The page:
Gimme a V!

Conventional straight-blade plows have long been the weapon of choice for most snow removal contractors. V-plows are starting to catch up, though, and could rapidly close the gap now that cost control has become a primary concern for snow pros.

According to a recent survey of SnowPRO subscribers, 78% of contractors own a straight blade while 40% own a V-plow. However, the number of contractors that plan to buy a V-plow for the first time this year is equal to the number that plan to buy a straight blade (10%).

“Straight blades have historically been the strong sellers,” says Patrick Dietz, manager, product marketing for Douglas Dynamics (Blizzard, Fisher, Western). “However, given the continued focus and importance placed on factors such as increased profitability, efficiency and productivity, our comprehensive line of hinged products has been trending up without question.”

Boss has seen a similar trend. Their sales mix somewhat mirrors the SnowPRO survey results. “Our numbers are skewed just a little bit more in the direction of V-plows,” says Mark Klossner, marketing manager at The Boss Snowplow. “It largely depends on two things: the region and type of snow plow contractor.”

For instance, New England contractors tend to favor the V-plow, according to Klossner. That region gets a lot of heavy, wet snow that ends up frozen. When equipped with a trip-edge, a V-plow’s ability to “attack” this type of snow is a big plus. “When you put the plow in the V position, you can use the blade like a spearhead,” Klossner says. “That does a great job of breaking up old, crusty snow.”

More savvy contractors also tend to favor the V-plow. “A straight blade is tough, easy to use and a good value,” Klossner says. “But once a contractor uses a V-plow and learns how to change the position and move snow more accurately, he starts to like it pretty quick.”

Where the V-plow makes sense

A contractor can get by with a straight blade in just about any plowing circumstance, Dietz points out, because it moves snow from point A to point B. But it’s not always the most efficient choice. In fact, V-plows can reportedly cut plow time by up to 30% on certain properties.

“A V-plow is perhaps the best option when contractors need to be a little more creative in where they put the snow,” Dietz says. “That’s also true when contractors have tight spaces they need to get between, or experience heavy drifting on certain sites.”

Condo parking lots are a good example. “Contractors often need to direct the snow a lot more accurately, pushing it into tight spaces such as between two garages,” Klossner explains. “Another advantage of the V-plow is that you can set it to the ‘scoop’ position, giving you the ability to push snow up and over existing banks. This is really helpful when you have those spells of 15 to 20 inches of snow every other week.”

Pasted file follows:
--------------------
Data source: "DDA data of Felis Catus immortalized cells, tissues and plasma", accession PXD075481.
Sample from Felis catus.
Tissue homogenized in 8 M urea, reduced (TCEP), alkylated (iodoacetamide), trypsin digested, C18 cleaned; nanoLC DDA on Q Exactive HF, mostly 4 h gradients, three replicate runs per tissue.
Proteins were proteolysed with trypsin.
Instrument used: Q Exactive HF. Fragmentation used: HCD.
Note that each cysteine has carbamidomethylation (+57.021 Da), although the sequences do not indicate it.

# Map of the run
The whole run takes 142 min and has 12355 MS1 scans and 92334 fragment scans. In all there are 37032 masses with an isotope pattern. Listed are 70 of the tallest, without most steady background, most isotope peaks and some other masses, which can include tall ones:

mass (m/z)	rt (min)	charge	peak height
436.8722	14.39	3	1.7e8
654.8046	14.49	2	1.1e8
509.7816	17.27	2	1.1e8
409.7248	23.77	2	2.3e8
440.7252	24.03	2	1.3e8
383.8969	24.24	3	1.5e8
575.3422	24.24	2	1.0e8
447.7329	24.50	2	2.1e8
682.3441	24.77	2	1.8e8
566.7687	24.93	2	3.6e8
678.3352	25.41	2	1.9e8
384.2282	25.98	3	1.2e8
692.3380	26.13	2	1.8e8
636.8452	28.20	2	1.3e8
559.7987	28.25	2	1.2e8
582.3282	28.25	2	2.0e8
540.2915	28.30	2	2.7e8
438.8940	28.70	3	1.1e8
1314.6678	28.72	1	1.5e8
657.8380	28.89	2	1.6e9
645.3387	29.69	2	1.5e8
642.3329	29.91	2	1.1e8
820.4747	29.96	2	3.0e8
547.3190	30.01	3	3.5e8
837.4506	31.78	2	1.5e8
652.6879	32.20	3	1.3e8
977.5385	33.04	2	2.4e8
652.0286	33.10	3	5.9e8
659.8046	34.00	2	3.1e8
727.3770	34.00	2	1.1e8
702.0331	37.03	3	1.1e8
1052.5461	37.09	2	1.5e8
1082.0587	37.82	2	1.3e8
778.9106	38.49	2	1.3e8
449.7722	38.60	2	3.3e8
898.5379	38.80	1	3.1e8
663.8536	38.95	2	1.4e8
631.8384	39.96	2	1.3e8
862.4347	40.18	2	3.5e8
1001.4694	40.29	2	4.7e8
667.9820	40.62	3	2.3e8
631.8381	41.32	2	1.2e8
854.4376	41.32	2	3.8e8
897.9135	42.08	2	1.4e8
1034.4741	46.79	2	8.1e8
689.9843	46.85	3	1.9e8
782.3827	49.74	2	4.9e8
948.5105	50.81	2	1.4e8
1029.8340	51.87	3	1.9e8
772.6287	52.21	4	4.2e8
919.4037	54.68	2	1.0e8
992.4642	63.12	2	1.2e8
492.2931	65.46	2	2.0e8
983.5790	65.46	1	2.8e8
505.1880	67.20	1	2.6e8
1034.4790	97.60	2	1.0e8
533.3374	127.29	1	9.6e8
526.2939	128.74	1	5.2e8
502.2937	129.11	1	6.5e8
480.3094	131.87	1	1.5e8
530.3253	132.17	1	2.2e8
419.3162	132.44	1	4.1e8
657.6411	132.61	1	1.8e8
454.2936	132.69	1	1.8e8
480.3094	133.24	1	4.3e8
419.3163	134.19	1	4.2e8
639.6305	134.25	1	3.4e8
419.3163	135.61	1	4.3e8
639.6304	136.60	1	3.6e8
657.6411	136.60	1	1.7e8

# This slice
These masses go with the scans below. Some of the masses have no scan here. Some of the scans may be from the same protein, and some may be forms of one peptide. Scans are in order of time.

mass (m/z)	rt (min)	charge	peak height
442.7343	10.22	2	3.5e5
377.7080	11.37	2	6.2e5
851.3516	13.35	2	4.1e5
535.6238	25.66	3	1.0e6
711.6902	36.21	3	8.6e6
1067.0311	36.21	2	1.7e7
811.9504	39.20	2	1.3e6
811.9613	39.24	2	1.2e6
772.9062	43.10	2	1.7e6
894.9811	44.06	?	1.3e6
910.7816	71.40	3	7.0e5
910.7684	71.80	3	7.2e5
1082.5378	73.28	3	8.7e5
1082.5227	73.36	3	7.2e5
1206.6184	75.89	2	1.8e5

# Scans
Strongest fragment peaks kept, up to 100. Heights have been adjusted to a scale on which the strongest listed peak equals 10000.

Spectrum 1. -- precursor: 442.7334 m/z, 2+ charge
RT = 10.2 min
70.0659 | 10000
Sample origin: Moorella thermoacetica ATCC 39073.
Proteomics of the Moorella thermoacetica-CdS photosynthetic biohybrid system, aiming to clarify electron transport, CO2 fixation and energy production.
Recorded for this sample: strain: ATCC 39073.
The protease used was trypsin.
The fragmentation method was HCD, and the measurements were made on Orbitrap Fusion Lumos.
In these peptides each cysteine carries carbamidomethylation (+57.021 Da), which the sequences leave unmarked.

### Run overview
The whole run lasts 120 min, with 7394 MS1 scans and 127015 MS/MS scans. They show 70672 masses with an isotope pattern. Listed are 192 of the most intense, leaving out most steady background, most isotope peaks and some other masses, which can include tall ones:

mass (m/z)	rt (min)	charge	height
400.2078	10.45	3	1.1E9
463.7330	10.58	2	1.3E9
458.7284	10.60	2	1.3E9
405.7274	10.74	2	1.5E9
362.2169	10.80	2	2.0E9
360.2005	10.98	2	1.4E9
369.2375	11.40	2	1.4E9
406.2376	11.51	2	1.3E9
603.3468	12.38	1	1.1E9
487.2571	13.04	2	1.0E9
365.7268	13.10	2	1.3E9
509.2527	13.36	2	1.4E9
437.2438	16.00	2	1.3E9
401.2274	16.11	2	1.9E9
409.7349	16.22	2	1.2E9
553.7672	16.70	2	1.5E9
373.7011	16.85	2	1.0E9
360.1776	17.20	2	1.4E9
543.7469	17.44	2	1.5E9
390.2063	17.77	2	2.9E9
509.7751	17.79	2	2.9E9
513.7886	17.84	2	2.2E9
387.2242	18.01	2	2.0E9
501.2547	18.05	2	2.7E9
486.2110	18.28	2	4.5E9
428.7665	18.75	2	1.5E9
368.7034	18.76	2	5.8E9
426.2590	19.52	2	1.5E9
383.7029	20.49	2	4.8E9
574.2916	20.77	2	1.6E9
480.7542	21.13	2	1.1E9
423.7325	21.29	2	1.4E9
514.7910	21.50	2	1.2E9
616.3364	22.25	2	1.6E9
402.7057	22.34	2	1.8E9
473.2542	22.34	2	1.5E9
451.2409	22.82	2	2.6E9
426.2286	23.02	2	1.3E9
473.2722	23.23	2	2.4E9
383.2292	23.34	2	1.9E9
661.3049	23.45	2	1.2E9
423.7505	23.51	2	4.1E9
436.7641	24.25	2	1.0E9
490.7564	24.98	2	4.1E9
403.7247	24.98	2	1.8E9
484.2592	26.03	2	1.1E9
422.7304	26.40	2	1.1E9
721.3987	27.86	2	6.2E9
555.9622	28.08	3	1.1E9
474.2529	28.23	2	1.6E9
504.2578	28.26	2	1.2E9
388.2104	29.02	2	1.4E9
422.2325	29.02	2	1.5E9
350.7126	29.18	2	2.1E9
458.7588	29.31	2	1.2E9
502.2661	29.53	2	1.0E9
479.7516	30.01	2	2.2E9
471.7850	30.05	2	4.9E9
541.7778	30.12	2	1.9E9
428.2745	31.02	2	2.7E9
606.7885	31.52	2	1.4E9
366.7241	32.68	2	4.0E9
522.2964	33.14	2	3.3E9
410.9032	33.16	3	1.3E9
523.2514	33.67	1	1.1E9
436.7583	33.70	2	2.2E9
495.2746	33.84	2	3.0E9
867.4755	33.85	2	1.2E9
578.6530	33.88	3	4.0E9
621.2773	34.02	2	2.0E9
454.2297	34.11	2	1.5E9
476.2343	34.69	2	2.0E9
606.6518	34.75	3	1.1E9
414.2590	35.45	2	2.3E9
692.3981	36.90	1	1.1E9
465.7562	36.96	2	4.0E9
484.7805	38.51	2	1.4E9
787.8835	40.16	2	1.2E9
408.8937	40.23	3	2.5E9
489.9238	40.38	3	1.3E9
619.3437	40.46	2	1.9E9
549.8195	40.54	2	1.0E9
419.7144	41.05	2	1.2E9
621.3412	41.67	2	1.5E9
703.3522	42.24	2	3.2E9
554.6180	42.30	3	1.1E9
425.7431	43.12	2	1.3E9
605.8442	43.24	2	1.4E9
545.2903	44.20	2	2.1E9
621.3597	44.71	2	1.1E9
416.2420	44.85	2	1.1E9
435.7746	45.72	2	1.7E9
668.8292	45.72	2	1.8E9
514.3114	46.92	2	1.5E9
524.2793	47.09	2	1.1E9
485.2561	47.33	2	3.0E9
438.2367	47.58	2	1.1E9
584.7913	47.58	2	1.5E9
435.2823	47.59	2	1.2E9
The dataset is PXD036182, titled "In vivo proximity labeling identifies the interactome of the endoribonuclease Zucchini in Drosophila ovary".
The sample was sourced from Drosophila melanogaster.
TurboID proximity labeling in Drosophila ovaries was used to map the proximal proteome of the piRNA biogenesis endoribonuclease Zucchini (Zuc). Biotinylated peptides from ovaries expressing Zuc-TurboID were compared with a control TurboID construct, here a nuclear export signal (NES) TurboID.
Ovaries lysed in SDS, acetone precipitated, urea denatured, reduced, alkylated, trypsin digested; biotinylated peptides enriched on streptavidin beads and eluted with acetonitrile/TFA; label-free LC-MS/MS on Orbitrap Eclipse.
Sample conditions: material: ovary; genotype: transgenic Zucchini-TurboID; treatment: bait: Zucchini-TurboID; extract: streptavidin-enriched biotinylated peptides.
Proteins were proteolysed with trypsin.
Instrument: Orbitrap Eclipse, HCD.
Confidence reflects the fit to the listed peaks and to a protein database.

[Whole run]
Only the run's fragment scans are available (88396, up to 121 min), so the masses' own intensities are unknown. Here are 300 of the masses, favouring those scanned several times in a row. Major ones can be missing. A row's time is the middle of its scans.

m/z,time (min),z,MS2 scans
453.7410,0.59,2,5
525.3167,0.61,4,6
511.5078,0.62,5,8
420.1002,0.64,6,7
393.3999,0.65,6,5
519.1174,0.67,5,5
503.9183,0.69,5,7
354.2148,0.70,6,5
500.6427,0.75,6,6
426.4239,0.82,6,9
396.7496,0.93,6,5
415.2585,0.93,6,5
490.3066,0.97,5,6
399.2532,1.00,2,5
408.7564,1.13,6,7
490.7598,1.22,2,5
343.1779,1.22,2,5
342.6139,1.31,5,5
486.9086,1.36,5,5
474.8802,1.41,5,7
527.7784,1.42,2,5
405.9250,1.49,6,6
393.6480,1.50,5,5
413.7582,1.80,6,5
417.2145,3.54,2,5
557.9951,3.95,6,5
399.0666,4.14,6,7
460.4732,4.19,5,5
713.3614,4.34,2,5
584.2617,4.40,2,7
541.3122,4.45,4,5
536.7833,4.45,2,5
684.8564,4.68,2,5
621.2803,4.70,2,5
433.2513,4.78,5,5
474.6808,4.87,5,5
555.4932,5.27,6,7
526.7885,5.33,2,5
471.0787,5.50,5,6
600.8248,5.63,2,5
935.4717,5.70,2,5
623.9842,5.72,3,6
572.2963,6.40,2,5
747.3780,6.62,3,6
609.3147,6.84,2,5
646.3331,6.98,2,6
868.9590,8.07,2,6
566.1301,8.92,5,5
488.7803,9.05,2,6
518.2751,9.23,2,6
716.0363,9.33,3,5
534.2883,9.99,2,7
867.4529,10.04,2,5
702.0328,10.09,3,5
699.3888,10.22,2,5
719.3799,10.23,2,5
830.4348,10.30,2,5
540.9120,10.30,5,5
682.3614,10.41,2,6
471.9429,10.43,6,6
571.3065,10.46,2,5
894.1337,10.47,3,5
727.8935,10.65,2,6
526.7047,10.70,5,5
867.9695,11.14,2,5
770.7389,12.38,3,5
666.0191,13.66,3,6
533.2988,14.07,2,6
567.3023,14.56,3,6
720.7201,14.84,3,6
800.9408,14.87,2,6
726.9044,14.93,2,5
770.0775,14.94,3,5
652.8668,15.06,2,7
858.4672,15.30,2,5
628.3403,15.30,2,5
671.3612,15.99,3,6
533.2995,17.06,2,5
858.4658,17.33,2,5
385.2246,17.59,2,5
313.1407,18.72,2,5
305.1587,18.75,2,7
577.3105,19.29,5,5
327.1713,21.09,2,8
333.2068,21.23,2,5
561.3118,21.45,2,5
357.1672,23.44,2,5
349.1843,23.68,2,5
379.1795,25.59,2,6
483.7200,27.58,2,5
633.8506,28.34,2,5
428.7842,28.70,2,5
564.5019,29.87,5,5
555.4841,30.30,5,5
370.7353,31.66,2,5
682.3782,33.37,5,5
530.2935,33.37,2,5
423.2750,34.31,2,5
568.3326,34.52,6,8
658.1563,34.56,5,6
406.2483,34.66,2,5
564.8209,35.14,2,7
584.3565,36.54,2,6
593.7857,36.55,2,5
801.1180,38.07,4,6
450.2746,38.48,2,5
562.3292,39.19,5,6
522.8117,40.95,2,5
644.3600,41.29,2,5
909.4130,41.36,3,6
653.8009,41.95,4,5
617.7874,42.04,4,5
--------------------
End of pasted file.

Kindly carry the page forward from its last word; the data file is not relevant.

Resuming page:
What’s holding guys back?

Awareness is the main reason straight blades are still more popular than V-plows, according to Klossner. But a contractor often becomes hooked once he gets a taste of the V-plow and realizes how much faster it can be.

Comfort level has been another obstacle. “When a contractor has cut his teeth on a straight-blade plow, it’s harder to get him to consider a V-plow,” Klossner relates. “We still bump into contractors at trade shows who say, ‘I’ve never ran a V-plow so I’m not sure I’d like it.’ The thing is: It’s not that difficult to make the transition. There is a bit of a learning curve, don’t get me wrong. But it usually just takes a couple of snow events for the average contractor to get the hang of it.”

Truck size might come into play as well. A contractor running a half-ton truck can utilize a larger straight plow than V-plow, Klossner explains. Contractors plowing a lot of larger, wide-open spaces probably want more blade width.

Price is one more issue to think about. V-plows are 10-20% more expensive than comparably built straight plows. However, Klossner says there is no question that considerable time and money will be saved over time once the contractor becomes proficient in using a V-plow.

What to look for

If you decide that a V-plow is the right plow for you, there are a few things you should look for.

First is trip-edge design. “This is a must,” Dietz says. “Because a V-plow can be configured a few different ways (straight, V, angled, scoop), it’s important that the plow can continue to trip should it hit an obstacle.” This is important regardless of which configuration you’re using.

For example, if you’re in the scoop or V position and don’t have a trip-edge blade, Dietz says the blade will likely “jump up” when you hit an obstacle, causing you to lose your load. Plus, the impact left from the inability to “trip” will likely be transferred more to your truck, resulting in possible truck damage and operator discomfort, or even injury.

The attachment mechanism is another consideration. You want a system that is fast and easy to use. Versatility is something else to think about. “You can alternate between plows pretty easily with (the Boss) undercarriage system,” Klossner says. “If you want to run a straight-blade plow on some jobs but then use a V-plow on others, you can efficiently use the same truck.”

There are obviously a host of other things you should compare when selecting a V-plow, including blade width and height, hydraulics, electrical system and controls. You can also choose between steel and poly moldboard.

Yes, you have choices. More contractors are choosing V-plows than ever before—and on certain properties, it’s proving to be the right choice.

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